Mysterious breakdown on Paris Metro raises questions about managerial failures at the metro RATP company; and Macron’s opposition are in a sorry state.
Some of the papers refer to Wednesday’s Technical problem on one of Paris’s busiest Metro lines which paralysed the network for hours, forcing the evacuation of hundreds of people through dark tunnels in stifling heat.
Le Parisien reports that network operator RATP was unable to determine the cause of the incident which began shortly after 8:00 pm, affecting eight trains plying Line 1, which serves tourist landmarks of the capital such as the Louvre and the Champs Elysees.
The paper says it took a two-hour operation involving 40 rescue workers and 150 RATP agents to help people climb down from the cars and walk out along the tracks.
For Le Journal de la Haute-Marne what’s most disturbing is the fact that the RATP proved incapable of communicating about the incident with commuters locked up in automatically operated trains under 40 degree temperatures.
The paper claims that unlike the electricity cuts that paralyzed traffic at the Montparnasse station last week, the issue here is not about a breakdown but about managerial failures that have become the new disturbing face of business at the SNCF and RATP Metro Company.
There is no one in the cockpit at Air France, screams Libération, stunned by the government’s continued hesitation in appointing a new CEO of the debt-ridden carrier.
Left leaning Libé claims that by extending the hunt for a 5-legged CEO, and allowing the AccorHotels group to become a shareholder in the company, Macron’s government and shareholders will bear responsibility for the chaos at the airline which in its words is drifting without an investment strategy.
Le Figaro also criticizes the strategy of inaction holding sway at Air France. It wonders how the carrier’s shareholders expect it to remain afloat in the highly competitive air transport sector.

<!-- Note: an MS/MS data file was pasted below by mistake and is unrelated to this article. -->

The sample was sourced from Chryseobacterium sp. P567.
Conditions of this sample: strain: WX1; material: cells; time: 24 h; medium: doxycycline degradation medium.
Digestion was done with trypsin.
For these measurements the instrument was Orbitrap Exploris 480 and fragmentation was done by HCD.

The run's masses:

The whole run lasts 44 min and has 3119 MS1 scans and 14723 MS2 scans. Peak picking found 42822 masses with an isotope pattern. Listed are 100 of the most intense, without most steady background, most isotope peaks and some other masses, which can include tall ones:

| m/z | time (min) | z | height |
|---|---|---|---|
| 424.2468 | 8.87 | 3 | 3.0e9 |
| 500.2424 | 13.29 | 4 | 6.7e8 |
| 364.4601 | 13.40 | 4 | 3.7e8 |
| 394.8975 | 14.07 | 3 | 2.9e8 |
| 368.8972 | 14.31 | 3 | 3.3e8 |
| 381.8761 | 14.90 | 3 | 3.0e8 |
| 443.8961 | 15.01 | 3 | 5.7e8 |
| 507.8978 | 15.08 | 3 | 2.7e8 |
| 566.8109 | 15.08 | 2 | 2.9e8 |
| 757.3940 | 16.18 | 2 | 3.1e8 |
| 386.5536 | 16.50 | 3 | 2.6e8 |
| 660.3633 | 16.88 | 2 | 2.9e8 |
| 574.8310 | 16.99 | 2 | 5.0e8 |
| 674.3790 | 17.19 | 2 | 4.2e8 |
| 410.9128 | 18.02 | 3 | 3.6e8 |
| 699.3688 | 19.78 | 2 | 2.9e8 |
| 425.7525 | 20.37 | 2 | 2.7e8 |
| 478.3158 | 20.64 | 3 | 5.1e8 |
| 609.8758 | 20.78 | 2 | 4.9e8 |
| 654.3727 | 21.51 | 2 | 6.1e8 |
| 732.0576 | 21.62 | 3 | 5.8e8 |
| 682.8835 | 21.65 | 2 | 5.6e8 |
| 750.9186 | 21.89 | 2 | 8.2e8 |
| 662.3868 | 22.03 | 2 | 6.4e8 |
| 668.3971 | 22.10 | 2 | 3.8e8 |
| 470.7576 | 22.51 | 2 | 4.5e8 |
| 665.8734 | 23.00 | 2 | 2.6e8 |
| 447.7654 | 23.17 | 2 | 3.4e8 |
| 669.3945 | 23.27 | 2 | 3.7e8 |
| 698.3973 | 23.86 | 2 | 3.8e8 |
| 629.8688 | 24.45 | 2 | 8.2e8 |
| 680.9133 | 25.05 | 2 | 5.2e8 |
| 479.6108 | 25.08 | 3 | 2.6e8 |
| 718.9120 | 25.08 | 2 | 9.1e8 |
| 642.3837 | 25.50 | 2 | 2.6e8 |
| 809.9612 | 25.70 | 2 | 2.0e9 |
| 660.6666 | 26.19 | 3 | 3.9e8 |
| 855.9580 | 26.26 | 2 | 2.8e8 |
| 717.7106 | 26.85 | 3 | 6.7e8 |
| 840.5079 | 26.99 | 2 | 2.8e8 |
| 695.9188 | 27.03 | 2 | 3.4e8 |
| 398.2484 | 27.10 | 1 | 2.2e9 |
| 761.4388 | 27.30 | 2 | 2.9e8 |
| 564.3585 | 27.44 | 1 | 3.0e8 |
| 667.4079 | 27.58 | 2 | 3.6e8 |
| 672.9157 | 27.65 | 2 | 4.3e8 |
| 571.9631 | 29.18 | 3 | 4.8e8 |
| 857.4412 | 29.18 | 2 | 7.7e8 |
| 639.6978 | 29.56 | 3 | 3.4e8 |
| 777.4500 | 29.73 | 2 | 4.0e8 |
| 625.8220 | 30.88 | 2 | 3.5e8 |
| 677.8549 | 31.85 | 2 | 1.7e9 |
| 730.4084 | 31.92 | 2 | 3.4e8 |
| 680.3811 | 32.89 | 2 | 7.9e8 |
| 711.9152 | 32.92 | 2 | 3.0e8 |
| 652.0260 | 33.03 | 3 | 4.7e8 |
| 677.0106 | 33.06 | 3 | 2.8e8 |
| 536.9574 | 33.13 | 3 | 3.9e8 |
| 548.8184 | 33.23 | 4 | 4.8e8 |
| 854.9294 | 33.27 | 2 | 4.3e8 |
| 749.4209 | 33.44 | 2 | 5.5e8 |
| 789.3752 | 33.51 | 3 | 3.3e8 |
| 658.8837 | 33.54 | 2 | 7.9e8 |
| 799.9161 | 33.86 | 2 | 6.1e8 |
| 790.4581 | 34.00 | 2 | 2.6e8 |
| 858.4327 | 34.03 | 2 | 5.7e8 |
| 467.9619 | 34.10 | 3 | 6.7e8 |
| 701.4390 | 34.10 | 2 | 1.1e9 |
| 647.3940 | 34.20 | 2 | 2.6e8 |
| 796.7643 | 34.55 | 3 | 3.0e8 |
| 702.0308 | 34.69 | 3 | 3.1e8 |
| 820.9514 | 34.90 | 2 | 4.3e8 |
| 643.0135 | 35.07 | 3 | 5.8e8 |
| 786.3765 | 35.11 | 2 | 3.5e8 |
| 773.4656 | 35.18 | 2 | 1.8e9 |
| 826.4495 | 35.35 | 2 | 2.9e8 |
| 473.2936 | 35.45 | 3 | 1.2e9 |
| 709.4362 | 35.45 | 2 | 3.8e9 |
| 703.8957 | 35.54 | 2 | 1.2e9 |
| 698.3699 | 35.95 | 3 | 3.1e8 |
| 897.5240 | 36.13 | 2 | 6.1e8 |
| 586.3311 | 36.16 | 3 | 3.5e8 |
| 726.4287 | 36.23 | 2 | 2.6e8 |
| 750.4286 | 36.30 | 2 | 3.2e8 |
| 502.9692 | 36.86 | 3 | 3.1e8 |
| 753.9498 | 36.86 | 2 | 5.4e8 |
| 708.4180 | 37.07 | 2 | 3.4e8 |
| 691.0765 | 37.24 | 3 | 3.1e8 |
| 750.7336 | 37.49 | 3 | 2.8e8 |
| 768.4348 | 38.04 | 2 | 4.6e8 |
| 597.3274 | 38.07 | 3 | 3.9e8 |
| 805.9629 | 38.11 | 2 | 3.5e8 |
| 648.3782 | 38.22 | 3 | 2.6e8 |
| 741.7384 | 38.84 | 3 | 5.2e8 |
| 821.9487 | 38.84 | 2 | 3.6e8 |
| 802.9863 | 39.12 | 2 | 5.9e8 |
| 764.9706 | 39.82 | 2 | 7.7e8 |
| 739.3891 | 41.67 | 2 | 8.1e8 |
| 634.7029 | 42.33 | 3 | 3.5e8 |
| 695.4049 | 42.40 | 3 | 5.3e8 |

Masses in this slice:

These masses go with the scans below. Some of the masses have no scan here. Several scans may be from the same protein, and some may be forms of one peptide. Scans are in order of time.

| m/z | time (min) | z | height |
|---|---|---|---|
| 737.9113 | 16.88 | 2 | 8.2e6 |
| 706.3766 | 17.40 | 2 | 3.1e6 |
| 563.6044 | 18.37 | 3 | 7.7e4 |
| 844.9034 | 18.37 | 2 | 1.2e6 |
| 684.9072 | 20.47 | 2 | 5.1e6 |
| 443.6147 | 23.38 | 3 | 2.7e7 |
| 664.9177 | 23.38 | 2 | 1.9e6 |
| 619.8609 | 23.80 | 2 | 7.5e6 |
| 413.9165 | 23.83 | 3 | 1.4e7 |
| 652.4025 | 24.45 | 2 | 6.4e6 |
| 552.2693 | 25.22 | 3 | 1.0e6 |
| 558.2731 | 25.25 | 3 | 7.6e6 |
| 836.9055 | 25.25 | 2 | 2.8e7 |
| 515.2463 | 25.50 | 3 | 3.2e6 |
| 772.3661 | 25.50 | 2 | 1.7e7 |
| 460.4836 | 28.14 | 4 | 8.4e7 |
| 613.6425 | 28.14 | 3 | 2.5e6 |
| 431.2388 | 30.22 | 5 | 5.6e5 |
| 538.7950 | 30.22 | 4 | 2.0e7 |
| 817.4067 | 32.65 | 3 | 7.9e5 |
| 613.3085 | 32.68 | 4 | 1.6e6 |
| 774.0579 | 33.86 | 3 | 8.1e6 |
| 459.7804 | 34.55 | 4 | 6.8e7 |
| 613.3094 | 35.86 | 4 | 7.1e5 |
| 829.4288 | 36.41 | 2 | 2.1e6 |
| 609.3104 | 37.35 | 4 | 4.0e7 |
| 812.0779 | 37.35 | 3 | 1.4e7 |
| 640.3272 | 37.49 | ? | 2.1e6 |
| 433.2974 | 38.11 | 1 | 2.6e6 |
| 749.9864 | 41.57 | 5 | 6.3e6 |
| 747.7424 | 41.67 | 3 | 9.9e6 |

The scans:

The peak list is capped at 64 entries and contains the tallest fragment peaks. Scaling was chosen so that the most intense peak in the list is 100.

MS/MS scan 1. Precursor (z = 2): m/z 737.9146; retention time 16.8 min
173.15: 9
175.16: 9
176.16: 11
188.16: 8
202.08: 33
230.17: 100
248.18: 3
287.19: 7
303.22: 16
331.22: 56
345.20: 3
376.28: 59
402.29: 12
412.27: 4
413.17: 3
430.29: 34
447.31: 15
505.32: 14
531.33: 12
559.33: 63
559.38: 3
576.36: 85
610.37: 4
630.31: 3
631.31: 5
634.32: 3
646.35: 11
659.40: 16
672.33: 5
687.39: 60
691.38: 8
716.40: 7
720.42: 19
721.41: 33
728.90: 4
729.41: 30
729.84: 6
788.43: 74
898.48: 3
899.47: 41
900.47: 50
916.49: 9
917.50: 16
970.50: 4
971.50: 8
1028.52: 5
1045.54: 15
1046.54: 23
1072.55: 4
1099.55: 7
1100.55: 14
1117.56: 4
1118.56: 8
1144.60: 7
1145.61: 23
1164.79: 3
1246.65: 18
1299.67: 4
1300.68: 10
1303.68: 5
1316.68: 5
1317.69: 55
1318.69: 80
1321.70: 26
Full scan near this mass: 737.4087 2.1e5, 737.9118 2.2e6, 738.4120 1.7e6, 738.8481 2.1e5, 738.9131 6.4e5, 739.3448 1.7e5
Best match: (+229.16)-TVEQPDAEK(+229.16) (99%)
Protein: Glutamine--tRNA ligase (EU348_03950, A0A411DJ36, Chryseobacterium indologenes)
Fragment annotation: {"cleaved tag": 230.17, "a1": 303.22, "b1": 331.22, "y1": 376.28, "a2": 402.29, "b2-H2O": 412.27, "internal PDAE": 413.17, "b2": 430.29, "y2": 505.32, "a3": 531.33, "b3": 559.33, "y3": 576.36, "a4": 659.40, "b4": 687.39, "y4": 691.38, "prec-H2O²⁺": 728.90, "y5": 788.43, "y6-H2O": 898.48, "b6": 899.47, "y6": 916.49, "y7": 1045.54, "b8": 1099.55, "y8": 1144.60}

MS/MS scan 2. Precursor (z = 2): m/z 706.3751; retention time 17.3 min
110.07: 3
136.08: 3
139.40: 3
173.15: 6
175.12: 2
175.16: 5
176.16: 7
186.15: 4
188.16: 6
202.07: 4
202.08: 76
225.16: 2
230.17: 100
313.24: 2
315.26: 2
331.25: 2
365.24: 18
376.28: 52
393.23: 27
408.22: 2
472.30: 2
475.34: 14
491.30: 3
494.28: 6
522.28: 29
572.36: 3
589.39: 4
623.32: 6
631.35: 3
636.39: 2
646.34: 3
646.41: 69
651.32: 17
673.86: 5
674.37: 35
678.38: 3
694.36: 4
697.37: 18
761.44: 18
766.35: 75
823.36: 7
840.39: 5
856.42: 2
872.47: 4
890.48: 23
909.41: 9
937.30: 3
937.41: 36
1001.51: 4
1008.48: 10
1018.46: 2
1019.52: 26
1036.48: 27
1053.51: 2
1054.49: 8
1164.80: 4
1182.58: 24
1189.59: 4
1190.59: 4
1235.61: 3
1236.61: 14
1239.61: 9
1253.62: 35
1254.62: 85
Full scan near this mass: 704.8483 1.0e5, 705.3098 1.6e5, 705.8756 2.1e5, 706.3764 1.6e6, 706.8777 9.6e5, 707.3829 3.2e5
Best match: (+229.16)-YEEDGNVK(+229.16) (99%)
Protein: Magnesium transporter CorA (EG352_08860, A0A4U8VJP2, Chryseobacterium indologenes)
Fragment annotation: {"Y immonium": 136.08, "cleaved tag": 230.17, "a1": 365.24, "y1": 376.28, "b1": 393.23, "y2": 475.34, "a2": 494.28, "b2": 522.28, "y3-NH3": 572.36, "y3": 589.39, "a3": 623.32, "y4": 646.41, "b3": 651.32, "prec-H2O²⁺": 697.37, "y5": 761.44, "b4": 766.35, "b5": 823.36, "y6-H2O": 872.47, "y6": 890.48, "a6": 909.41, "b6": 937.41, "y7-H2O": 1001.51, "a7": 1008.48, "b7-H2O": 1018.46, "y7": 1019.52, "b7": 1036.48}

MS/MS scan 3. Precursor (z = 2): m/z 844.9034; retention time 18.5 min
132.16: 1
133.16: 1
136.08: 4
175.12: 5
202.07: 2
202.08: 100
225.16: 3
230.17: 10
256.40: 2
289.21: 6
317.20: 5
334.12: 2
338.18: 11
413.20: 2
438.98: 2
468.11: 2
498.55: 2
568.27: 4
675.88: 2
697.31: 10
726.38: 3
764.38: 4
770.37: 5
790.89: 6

For the conservative daily, if the Macron government is really the skilled strategist it claims to be, then it should be wise enough to simply take the State quickly out of the company’s capital.
That, in Le Figaro’s opinion, is the best way of attracting a CEO of great talent who will be capable of standing up to the striking pilots and put the throttle down to avoid a disaster.
L’Eclair des Pyrénées comments about the sorry state of France’s opposition, after the defeat of the two motions of no confidence tabled against the government.
The newspaper says President Macron has nothing to fear from his political rivals composed of nothing more than outdated leftists, Jean Luc Mélenchon’s “Indignants”, far right populists who have proven their incapacity to exist near a President out of nowhere.
That’s not certain, argues La Voix du Nord. The regional publication holds that mixing the explosive cocktail of the Benalla affair and the constitutional reform had given the conservative Republicans an axe to grind against President Macron after they were unable to attack him on the economic front.
The northern “Voice” argues that had the government been so serene it would not be filibustering about the opposition’s demands to probe more Elysée officials in their investigations of the Benalla affair which they see as a cover up scandal and an attempt to shield the President.